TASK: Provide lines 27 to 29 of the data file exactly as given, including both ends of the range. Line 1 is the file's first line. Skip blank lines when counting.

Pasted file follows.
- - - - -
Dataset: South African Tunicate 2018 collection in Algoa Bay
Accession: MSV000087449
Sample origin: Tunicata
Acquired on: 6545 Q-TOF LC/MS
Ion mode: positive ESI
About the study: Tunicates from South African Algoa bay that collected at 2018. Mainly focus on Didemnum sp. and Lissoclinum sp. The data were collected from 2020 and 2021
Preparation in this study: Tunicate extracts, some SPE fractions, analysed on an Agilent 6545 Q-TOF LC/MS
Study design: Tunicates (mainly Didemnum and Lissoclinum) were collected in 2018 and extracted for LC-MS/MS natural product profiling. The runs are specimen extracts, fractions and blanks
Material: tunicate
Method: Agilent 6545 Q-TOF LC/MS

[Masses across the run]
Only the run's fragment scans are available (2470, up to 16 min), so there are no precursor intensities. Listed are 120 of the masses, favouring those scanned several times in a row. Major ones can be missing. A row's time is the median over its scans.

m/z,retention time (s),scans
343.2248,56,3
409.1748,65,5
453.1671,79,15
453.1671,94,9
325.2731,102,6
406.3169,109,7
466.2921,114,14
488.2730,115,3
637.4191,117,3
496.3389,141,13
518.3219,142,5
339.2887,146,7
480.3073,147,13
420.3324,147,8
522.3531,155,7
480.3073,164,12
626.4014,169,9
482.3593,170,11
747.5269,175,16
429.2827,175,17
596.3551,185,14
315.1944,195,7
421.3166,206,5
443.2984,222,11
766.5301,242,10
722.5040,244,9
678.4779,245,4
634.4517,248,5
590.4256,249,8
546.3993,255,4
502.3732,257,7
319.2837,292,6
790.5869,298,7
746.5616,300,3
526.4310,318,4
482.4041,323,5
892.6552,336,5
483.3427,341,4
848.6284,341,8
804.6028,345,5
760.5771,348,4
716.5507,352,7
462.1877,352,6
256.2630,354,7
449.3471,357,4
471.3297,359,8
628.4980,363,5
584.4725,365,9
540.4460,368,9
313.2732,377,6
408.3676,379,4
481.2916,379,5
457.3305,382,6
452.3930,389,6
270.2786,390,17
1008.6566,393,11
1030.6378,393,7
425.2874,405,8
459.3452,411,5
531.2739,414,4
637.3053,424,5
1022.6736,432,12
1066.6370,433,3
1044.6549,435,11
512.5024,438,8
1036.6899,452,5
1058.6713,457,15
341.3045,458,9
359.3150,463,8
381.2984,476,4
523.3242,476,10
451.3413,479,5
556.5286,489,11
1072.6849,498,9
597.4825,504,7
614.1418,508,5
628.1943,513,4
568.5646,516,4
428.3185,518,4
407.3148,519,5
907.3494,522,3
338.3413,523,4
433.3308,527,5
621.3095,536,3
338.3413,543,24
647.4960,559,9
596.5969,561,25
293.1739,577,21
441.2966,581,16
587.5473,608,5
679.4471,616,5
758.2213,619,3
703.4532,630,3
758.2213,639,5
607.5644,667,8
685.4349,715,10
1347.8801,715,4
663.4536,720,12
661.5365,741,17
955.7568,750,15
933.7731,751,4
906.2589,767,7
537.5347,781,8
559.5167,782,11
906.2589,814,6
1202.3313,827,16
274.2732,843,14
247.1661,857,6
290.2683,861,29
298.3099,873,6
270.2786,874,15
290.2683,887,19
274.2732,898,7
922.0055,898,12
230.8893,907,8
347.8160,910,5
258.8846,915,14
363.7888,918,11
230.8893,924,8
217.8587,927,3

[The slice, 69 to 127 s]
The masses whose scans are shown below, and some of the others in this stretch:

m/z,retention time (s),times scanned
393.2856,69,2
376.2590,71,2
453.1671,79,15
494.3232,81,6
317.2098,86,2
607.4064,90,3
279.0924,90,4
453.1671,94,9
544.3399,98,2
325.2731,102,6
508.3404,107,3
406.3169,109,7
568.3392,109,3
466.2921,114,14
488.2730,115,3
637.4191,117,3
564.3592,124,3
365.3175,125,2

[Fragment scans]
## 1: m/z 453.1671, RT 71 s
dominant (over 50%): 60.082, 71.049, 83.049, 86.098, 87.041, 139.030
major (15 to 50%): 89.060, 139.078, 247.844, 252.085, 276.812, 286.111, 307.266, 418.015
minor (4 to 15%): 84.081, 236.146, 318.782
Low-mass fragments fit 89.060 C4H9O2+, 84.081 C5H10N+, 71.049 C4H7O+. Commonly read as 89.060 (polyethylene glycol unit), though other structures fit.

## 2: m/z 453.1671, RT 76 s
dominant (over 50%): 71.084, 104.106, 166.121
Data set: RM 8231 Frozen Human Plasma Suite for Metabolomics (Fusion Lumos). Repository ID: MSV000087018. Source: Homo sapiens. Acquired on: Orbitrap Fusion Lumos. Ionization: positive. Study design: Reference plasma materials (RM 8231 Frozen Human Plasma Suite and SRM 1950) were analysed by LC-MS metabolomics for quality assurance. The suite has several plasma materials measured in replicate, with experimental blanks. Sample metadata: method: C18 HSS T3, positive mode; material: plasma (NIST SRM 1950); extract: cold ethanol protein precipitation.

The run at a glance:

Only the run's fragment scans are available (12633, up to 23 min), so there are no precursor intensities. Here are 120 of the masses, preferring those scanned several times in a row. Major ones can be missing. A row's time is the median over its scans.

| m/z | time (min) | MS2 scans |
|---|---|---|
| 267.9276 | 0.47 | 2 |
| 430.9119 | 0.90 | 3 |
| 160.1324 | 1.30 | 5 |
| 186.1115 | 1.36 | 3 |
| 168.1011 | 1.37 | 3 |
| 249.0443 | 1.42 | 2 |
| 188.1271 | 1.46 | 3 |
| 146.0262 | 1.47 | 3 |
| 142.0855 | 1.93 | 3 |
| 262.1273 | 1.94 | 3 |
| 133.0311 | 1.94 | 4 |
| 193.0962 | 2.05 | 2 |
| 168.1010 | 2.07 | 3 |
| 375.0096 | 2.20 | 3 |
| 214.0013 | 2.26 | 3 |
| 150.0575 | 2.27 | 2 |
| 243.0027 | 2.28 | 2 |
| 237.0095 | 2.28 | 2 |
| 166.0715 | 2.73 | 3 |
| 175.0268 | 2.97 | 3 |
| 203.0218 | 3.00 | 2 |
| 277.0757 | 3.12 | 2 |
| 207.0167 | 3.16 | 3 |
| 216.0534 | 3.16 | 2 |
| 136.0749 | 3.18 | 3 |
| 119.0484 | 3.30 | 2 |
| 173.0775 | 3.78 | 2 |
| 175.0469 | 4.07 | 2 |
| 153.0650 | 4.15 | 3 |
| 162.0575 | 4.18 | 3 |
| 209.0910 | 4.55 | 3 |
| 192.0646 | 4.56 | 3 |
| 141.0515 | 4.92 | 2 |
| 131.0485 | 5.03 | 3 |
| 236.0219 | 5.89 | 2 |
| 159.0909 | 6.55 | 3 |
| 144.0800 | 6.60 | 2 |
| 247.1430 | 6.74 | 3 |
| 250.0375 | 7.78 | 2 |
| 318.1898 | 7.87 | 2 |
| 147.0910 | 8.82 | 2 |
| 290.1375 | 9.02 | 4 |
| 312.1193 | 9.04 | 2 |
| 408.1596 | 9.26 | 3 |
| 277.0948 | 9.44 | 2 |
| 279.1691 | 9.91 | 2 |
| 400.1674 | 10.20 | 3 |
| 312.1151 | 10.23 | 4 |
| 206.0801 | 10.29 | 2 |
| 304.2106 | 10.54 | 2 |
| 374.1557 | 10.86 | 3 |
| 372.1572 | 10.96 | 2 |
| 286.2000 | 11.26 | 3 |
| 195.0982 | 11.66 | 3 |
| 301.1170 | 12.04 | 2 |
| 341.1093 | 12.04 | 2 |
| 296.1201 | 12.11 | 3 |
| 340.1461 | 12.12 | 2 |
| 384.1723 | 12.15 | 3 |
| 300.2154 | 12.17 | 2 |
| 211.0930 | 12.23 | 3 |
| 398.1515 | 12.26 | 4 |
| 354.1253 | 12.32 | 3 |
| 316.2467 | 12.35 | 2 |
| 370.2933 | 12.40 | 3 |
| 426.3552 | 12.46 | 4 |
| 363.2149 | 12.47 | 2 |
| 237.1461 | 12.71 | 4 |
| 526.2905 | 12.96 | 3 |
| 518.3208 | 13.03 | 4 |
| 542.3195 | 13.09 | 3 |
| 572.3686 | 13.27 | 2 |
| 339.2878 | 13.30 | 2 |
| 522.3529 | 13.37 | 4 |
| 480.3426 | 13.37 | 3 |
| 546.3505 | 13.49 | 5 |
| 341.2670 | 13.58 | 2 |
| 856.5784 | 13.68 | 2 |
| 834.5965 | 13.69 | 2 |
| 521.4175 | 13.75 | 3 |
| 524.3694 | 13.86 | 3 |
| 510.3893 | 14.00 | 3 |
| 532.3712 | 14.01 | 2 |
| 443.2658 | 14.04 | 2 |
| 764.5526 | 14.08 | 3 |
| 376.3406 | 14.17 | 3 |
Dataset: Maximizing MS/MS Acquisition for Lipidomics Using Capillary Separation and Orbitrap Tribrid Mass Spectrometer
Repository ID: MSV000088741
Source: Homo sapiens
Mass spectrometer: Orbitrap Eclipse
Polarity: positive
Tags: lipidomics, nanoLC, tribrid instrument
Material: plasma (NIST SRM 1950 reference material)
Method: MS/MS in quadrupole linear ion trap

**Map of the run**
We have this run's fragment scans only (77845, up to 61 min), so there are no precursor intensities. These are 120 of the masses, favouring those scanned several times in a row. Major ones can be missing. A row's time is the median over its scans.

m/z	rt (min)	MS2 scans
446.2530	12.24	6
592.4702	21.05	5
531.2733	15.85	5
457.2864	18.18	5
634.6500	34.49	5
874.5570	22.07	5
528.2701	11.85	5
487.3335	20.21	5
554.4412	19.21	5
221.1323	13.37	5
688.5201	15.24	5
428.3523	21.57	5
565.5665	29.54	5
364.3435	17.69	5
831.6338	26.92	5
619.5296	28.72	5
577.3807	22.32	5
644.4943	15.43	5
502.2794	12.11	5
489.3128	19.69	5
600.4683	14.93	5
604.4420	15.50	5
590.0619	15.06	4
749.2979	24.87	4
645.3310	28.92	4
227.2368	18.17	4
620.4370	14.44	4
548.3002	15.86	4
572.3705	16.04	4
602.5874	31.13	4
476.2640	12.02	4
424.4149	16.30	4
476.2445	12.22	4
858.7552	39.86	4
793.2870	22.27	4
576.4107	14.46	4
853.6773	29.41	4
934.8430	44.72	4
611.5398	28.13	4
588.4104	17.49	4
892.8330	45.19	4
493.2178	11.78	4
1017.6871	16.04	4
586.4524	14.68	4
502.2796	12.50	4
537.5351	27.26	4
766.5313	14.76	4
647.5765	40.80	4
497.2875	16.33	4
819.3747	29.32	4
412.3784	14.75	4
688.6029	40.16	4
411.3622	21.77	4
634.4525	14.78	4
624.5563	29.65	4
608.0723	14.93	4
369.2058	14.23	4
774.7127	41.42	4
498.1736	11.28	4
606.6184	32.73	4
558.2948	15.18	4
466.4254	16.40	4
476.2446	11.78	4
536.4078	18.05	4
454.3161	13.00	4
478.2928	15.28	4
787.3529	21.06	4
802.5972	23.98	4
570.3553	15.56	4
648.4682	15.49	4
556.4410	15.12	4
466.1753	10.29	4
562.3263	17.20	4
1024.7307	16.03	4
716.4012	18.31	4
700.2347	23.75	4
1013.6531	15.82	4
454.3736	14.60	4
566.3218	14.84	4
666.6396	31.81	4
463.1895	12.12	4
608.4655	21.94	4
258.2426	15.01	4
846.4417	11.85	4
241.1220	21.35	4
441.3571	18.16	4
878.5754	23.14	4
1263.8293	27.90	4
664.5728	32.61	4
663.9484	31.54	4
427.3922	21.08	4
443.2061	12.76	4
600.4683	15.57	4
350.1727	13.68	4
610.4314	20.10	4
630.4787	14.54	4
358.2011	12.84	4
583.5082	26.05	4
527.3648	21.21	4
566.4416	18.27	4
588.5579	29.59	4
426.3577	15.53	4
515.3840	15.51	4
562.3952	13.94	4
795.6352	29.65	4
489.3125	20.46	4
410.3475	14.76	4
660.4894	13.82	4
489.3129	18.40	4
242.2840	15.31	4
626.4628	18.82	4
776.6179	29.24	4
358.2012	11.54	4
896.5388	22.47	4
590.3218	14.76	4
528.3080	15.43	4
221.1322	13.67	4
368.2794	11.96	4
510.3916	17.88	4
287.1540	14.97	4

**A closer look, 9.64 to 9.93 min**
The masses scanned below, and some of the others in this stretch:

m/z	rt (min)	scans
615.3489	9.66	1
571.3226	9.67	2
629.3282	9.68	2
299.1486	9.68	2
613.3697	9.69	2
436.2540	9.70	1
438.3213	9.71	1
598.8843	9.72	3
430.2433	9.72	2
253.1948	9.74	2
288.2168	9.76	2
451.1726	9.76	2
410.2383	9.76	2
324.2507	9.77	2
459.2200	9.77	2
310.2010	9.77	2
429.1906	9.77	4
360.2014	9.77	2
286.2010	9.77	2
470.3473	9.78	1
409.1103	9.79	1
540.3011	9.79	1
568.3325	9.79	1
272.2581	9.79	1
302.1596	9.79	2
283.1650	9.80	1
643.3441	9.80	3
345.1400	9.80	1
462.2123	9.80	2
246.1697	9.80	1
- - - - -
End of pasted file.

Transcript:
420.3324,147,8
522.3531,155,7
480.3073,164,12